7 Best Road Trips from Most Any Large City

Storybook towns, lakeside villages, nature preserves, and more await just a short drive from Metro-America

Cities can sometimes feel like endless stretches of concrete—especially in the hot summer months—and your city is likely no exception.

Fortunately, there’s a whole world out there beyond the city limits. While it doesn’t always feel like it, there are so, so, so many worthy escapes within a few hours’ drive of Metro-America. Storybook small towns with a down-home feel, lakeside villages with entirely different way of life, and even places where you can connect with nature among meandering creeks and lush trees.

Theodore Roosevelt National Park © Rex Vogel, all rights reserved

What’s really important for people is their comfort level in traveling, so we have something at each end of the spectrum. If you’re still concerned about getting out there, go on a road trip or go camping and still have that seclusion and privacy.

Canyon de Chelly National Monument © Rex Vogel, all rights reserved

Pack your car or RV with some picnic accessories and some hiking gear and head out. You’re within driving distance of some truly great, out-of-the-ordinary places that make for wonderful road trips. Here are seven of them.

Wolfsboro, New Hampshire © Rex Vogel, all rights reserved

Wolfeboro, New Hampshire

Nestled on the eastern shore of Lake Winnipesaukee and surrounded by the pristine beauty of forests and mountains, Wolfeboro is a quintessential New England community with a rich heritage. A visit to Wolfeboro can be whatever you want it to be: a fun-fi­lled family weekend or a quiet respite from hectic city life. You can explore, hike, boat, fish, golf, picnic, or dream. You can do everything or nothing at all in Wolfeboro—“The Oldest Summer Resort in America”.

Canyon de Chelly National Monument © Rex Vogel, all rights reserved

Canyon de Chelly National Monument, Arizona

For nearly 5,000 years, people have lived in these canyons—longer than anyone has lived uninterrupted anywhere on the Colorado Plateau. In the place called Tsegi, their homes and images tell us their stories. Today, Navajo families make their homes, raise livestock, and farm the lands in the canyons.

Grand Staircase-Escalante National Monument © Rex Vogel, all rights reserved

Grand Staircase-Escalante National Monument, Utah

Grand Staircase-Escalante spans many acres of America’s public lands and contains three distinct units, Grand Staircase, Kaiparowits, and Escalante Canyon. From its spectacular Grand Staircase of cliffs and terraces, across the rugged Kaiparowits Plateau, to the wonders of the Escalante River Canyons, the Monument is a diverse geologic treasure speckled with monoliths, slot canyons, natural bridges, and arches. 

Medora, North Dakota © Rex Vogel, all rights reserved

Medora, North Dakota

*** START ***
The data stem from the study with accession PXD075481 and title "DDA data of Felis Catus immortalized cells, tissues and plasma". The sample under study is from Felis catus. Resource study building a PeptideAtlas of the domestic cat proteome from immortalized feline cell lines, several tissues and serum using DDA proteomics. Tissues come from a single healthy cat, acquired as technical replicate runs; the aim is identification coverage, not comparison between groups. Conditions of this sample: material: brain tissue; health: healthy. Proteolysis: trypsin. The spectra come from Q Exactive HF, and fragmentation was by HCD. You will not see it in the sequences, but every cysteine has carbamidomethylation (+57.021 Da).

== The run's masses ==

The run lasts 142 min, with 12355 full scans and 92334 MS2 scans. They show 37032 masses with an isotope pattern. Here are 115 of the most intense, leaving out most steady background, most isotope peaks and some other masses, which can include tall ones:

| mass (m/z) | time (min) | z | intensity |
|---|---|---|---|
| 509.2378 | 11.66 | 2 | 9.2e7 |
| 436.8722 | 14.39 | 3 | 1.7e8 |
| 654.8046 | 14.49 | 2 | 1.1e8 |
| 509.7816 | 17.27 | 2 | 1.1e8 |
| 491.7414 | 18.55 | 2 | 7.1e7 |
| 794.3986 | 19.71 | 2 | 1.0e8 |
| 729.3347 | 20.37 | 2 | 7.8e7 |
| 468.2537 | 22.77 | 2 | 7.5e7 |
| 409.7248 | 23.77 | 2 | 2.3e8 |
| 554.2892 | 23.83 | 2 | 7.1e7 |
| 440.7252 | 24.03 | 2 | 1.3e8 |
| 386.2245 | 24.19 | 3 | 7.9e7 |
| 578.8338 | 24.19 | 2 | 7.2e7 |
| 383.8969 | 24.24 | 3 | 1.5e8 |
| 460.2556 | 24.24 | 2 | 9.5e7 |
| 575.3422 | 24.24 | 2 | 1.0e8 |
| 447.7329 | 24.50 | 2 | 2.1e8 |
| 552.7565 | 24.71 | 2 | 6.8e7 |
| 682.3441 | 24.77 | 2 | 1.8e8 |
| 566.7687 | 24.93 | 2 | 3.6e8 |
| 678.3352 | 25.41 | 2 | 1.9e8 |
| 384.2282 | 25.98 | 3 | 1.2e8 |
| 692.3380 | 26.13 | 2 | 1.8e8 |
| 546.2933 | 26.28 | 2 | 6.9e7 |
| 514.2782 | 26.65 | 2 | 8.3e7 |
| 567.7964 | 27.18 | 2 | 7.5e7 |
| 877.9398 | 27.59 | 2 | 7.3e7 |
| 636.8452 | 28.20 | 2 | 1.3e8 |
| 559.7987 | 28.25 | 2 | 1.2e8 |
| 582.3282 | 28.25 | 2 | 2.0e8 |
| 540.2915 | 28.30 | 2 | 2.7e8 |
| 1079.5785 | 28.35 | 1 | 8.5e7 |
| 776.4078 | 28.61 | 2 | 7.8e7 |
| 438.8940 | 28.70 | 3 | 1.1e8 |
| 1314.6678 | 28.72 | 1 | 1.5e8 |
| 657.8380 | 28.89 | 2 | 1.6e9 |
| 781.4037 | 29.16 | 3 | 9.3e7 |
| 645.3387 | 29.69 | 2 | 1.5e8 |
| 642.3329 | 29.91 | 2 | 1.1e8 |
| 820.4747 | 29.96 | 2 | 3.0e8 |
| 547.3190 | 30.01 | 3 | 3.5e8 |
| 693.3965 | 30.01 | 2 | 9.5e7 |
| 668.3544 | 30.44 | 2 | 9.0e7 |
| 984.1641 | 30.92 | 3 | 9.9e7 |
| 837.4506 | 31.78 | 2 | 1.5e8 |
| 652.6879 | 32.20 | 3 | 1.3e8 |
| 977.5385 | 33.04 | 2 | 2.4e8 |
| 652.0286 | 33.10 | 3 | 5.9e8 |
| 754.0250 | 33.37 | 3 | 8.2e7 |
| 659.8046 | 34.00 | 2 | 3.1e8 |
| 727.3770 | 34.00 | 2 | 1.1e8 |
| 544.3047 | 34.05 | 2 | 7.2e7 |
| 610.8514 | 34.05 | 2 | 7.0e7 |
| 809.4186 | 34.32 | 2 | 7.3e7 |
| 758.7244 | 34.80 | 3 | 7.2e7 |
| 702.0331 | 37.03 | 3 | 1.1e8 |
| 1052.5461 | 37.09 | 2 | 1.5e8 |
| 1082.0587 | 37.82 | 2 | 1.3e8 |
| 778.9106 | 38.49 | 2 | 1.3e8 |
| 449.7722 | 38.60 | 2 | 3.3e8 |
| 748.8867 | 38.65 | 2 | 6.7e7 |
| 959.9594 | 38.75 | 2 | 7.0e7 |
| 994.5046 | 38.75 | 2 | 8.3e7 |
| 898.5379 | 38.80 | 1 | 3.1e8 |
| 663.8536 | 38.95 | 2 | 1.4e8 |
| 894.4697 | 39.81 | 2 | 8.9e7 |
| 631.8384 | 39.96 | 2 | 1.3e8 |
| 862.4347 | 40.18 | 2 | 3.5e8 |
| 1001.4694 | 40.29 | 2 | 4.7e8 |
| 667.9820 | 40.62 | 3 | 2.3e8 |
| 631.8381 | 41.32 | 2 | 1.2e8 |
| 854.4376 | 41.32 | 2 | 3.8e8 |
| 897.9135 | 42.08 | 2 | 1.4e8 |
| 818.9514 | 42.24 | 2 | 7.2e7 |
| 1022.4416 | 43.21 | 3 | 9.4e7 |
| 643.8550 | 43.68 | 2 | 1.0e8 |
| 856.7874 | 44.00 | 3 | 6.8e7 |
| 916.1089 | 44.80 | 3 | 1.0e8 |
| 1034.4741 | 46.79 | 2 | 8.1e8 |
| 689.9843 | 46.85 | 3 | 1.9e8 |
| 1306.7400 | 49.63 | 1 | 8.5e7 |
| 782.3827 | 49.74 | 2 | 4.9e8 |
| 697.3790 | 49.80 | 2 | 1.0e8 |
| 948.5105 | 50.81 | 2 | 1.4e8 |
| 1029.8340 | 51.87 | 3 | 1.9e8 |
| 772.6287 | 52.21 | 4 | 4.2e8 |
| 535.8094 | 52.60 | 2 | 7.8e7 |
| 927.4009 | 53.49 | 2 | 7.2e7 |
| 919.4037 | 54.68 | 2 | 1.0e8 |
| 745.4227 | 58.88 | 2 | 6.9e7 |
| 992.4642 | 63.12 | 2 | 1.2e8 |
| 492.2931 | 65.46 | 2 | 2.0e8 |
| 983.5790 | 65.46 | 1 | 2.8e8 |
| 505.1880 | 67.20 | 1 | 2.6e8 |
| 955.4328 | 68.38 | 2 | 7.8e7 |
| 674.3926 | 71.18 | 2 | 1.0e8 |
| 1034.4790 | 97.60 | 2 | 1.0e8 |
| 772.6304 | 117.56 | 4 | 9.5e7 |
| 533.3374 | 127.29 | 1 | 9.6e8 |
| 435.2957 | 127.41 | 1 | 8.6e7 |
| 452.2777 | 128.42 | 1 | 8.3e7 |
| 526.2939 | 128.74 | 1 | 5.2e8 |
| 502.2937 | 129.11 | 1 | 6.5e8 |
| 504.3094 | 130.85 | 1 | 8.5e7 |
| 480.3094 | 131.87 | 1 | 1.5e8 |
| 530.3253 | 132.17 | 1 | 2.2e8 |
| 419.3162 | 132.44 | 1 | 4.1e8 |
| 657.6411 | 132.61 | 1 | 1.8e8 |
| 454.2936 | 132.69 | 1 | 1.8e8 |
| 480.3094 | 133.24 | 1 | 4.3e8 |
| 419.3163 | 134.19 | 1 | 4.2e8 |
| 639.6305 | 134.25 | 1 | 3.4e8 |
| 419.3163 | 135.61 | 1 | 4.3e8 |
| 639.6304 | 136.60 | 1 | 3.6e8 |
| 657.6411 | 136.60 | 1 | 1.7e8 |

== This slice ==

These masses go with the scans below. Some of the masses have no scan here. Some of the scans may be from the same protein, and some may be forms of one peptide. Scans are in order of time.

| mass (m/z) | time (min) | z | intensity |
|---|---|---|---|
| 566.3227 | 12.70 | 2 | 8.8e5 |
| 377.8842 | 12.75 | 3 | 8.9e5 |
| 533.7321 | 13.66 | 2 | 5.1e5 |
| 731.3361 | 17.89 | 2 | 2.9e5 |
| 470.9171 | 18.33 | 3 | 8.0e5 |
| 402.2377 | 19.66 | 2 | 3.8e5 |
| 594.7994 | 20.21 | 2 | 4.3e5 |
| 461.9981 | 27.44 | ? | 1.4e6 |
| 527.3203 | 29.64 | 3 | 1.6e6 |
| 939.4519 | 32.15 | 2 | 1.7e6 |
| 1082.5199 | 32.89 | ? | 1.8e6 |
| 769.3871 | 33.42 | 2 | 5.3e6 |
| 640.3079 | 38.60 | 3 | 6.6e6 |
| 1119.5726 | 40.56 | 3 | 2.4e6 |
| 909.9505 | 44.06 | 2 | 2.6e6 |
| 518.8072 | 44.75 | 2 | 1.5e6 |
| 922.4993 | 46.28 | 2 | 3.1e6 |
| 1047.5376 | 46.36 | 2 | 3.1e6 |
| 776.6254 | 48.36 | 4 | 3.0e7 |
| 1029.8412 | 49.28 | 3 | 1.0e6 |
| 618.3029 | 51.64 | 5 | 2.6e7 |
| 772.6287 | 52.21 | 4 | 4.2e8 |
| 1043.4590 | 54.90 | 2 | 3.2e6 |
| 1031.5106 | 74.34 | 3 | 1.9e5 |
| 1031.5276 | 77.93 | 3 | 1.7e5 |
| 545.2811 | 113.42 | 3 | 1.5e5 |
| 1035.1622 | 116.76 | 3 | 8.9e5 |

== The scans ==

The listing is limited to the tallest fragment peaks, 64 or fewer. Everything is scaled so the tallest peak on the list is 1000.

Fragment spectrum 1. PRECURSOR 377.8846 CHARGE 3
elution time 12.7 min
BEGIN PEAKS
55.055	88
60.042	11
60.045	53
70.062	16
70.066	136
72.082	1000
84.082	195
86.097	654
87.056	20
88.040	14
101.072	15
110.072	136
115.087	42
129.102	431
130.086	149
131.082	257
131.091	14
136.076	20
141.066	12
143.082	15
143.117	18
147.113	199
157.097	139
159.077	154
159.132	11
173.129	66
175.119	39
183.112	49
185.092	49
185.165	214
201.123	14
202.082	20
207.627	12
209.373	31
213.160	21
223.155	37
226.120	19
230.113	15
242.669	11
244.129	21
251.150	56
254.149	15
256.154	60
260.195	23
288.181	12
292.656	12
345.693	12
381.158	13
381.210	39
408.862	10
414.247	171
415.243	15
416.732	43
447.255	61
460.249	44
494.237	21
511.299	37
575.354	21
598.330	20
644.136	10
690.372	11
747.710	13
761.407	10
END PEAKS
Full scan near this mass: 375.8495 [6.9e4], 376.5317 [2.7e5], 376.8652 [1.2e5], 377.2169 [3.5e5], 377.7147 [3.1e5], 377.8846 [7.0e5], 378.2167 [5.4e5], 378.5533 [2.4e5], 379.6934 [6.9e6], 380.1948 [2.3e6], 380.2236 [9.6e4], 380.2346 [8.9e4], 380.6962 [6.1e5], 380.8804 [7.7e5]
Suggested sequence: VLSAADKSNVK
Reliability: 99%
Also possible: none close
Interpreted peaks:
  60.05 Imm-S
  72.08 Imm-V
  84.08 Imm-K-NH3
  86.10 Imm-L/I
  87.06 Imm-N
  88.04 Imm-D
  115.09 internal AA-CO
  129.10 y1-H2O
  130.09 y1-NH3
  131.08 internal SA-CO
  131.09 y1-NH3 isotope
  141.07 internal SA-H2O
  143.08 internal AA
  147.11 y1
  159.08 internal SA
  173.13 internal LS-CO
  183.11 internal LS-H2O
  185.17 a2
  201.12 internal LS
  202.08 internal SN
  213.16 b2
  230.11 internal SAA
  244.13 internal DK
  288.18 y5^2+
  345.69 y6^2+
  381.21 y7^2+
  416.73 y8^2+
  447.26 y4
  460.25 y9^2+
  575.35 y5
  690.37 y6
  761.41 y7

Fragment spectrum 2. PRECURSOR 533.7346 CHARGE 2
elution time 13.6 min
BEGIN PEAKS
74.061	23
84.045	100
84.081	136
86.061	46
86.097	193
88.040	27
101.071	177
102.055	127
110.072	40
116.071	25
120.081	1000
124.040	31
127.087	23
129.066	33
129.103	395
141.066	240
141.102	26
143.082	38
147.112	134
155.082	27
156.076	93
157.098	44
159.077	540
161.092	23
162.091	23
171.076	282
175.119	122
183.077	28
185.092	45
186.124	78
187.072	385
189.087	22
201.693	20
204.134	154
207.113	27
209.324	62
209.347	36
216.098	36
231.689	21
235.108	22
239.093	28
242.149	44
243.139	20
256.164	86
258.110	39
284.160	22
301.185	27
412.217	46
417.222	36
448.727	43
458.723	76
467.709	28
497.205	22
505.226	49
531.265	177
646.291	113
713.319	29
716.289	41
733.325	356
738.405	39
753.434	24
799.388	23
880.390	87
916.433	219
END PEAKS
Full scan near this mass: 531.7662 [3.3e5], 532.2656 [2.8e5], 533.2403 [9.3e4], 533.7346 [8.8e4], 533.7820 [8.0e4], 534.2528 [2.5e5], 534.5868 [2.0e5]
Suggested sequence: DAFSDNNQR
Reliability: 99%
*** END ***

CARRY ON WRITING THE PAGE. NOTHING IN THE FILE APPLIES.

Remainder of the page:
Interested in American presidential history? Then visit tiny Medora, located in the dramatic wilderness of the state’s Badlands region. The town is the gateway to walks and camping in Theodore Roosevelt National Park. Don’t miss a hike to the Badlands Overlook for views of North Dakota’s famed natural landscape.

Bernheim Arboretum © Rex Vogel, all rights reserved

Bernheim Arboretum and Research Forest, Kentucky

Are you looking to connect with nature? Bernheim is the place to do it. With over 15,000 acres of land, there is an adventure waiting for everyone, no matter what your interest. At 15,625 acres, Bernheim boasts the largest protected natural area in Kentucky. Bernheim contains a 600-acre arboretum with over 8,000 unique varieties of trees. Take a scenic drive through the forest on paved roads, or bicycle around the Arboretum. Over 40 miles of trails weave their way through the forest at Bernheim.

Botany Bay Plantation © Rex Vogel, all rights reserved

Botany Bay Plantation Heritage Preserve, South Carolina

If you want to see the South Carolina coast the way the original settlers did, take a step back in time at Botany Bay Plantation Heritage Preserve on Edisto Island. The 4,600-acre preserve includes three miles of undeveloped beachfront. This wildlife management area exhibits many characteristics common to sea islands along the southeast coast: pine hardwood forests, agricultural fields, coastal wetlands, and a barrier island with a beachfront. Only this tract has been left undisturbed.

General Sherman, world’s largest tree, Sequoia National Park © Rex Vogel, all rights reserved

Sequoia & Kings Canyon National Parks, California

Aside from being home to the world’s largest tree (by volume) and protecting vast areas of towering inland redwoods, a big part of Sequoia’s appeal is that it isn’t all that crowded. Take a stroll under the big trees in the Giant Forest, view wildlife in Crescent Meadows, climb to the top of Moro Rock.

Eleven Mile Range, Sequoia National Park © Rex Vogel, all rights reserved

Worth Pondering…

Security is mostly a superstition. It does not exist in nature, nor do the children of men as a whole experience it. Avoiding danger is no safer in the long run than outright exposure. Life is either a daring adventure or nothing at all.

—Helen Keller